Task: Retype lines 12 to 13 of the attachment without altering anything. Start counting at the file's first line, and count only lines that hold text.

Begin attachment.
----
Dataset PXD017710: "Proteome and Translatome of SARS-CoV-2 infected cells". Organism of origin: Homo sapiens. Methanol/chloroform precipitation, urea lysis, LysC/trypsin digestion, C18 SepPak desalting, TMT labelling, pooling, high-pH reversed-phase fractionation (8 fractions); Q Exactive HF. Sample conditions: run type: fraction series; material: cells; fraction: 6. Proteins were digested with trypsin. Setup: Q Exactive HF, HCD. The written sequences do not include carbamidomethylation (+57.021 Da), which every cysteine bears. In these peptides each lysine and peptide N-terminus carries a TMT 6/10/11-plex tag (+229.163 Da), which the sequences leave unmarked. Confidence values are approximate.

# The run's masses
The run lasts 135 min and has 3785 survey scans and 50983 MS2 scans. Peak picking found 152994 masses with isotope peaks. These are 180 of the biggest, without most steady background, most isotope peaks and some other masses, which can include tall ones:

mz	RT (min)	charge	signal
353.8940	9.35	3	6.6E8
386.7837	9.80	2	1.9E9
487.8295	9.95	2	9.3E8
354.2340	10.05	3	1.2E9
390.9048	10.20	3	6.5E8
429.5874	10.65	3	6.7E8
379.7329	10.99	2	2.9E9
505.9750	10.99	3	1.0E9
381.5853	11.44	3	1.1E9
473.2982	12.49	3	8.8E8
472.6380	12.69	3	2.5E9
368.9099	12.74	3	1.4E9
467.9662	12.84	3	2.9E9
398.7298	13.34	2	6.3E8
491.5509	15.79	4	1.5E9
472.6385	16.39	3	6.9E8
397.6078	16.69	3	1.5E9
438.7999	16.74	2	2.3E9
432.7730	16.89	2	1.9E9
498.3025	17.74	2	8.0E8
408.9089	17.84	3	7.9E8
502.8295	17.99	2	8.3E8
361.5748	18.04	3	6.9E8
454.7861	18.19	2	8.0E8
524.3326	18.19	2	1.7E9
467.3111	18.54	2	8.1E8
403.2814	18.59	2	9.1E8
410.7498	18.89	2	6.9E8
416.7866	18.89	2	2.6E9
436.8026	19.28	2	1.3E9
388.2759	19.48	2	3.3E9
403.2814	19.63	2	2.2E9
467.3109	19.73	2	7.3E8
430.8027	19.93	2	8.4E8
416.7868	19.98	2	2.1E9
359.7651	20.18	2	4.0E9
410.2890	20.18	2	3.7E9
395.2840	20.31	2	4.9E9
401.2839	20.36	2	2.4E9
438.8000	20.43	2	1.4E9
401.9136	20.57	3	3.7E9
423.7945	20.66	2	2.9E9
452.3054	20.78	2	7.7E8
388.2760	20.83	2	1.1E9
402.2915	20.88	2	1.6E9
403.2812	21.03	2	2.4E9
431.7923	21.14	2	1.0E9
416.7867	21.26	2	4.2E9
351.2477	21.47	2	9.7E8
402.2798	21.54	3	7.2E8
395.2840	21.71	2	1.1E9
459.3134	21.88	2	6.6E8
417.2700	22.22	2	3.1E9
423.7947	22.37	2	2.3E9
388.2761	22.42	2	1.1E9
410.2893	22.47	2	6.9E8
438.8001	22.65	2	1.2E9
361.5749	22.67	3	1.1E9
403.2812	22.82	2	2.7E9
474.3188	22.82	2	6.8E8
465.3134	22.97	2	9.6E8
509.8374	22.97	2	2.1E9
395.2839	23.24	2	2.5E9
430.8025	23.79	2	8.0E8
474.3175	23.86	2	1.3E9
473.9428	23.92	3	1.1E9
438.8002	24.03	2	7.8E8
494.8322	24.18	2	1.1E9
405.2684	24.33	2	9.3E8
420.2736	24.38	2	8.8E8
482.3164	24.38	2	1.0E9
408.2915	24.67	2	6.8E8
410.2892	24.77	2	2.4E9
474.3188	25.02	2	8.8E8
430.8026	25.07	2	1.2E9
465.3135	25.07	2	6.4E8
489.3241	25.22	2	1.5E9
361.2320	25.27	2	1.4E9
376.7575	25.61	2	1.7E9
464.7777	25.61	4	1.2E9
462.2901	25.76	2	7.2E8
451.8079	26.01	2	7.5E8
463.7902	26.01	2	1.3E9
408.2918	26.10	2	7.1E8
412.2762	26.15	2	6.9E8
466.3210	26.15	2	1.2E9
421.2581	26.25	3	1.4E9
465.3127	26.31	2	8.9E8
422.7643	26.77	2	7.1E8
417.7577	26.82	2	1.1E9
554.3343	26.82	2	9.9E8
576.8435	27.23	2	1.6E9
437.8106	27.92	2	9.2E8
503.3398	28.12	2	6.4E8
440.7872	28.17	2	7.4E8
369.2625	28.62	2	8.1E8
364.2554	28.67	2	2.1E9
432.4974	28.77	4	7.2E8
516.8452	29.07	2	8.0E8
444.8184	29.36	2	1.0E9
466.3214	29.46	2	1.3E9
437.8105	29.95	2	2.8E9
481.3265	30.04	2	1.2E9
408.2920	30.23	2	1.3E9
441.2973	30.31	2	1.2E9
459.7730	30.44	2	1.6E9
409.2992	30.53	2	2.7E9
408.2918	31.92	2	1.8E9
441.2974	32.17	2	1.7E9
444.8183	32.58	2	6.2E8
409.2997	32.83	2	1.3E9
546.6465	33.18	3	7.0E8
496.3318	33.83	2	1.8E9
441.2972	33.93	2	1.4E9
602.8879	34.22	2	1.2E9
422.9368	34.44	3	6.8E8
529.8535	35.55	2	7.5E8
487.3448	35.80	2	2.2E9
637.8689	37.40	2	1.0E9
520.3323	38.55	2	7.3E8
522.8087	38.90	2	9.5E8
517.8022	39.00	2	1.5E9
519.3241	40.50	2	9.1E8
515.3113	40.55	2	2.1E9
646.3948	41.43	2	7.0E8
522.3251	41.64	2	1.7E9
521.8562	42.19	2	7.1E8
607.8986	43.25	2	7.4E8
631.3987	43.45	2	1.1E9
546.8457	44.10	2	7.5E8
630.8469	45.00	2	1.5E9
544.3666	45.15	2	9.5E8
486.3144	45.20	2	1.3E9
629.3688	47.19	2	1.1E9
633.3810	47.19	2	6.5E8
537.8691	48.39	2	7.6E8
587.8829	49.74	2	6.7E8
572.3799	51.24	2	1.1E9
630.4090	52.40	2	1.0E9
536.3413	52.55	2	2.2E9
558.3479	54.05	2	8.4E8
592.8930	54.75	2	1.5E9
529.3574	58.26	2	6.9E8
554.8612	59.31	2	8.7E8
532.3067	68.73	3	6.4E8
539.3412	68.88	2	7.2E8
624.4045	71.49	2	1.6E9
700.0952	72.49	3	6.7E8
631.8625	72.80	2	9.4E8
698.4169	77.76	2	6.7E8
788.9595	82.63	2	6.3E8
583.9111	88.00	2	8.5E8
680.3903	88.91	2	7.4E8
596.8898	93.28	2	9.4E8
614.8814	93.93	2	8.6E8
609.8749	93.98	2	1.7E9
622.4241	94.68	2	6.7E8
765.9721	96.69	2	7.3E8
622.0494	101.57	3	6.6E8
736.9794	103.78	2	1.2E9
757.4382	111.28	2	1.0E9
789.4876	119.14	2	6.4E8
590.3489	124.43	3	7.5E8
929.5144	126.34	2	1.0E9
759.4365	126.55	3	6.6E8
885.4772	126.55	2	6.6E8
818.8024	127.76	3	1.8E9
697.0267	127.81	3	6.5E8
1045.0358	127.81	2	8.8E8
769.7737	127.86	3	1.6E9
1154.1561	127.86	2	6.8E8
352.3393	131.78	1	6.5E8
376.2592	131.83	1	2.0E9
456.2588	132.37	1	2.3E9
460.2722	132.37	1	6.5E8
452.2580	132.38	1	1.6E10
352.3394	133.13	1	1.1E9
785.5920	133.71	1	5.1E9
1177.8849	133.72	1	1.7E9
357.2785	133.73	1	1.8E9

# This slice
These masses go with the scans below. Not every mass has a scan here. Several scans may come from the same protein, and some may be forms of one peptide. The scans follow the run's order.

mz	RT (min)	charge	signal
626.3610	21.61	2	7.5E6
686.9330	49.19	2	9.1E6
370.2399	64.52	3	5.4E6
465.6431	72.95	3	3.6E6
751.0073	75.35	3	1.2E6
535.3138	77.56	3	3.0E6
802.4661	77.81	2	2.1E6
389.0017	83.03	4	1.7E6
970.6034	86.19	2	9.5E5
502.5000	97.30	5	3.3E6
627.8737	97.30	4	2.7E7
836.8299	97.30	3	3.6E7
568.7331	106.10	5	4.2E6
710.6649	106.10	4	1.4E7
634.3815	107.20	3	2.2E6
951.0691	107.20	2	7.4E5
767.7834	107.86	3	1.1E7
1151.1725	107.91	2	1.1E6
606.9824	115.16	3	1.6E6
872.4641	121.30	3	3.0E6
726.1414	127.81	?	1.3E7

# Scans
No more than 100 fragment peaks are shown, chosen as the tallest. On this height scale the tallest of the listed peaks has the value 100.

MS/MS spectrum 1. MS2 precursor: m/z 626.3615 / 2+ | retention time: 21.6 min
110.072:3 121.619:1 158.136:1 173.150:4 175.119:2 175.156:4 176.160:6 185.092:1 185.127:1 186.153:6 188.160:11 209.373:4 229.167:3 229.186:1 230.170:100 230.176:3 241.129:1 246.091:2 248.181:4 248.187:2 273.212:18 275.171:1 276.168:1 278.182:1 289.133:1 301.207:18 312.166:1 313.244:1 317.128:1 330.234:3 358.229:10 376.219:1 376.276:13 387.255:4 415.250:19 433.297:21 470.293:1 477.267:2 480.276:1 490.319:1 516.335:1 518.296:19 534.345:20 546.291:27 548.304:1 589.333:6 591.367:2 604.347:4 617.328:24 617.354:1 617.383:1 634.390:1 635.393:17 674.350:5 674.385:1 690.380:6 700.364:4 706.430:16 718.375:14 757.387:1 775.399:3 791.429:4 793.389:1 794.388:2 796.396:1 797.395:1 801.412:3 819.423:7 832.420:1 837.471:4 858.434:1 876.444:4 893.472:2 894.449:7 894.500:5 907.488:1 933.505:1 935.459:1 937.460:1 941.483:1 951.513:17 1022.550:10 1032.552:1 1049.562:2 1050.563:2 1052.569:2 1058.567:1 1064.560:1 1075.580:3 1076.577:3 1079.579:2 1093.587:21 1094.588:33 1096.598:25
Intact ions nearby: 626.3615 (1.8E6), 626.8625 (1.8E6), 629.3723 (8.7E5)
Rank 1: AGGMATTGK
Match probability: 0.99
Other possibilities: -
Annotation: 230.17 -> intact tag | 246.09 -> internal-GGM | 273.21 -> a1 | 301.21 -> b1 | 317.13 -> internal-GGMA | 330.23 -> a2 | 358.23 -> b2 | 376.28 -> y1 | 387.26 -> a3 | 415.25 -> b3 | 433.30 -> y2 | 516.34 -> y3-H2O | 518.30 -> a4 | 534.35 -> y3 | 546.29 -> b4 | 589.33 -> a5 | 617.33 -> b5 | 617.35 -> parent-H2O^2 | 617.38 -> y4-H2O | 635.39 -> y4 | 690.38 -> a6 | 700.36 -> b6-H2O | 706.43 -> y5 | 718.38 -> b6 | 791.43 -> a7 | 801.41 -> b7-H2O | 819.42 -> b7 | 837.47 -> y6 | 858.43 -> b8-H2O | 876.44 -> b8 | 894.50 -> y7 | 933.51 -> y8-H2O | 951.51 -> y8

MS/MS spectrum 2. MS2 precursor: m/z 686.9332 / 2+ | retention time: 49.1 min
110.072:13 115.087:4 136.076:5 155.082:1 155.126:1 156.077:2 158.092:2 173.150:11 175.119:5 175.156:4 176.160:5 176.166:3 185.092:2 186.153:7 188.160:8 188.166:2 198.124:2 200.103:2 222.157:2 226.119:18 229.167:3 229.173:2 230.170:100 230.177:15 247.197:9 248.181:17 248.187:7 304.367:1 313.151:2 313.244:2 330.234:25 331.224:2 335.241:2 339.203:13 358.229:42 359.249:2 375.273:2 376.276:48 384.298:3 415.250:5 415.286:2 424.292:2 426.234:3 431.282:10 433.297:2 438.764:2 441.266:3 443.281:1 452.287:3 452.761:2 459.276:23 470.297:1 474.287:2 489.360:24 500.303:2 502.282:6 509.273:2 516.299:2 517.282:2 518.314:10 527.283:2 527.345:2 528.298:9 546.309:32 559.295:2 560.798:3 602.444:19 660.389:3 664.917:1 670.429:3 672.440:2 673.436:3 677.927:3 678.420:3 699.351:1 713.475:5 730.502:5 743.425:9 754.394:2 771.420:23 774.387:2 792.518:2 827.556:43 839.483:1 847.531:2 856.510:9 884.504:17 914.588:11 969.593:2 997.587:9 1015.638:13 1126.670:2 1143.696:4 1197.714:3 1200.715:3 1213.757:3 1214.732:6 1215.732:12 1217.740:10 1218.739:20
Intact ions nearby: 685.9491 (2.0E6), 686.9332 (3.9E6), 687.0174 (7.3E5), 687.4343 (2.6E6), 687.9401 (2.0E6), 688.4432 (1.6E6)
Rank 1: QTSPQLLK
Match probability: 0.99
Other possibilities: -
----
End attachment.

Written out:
505.9750	10.99	3	1.0E9
381.5853	11.44	3	1.1E9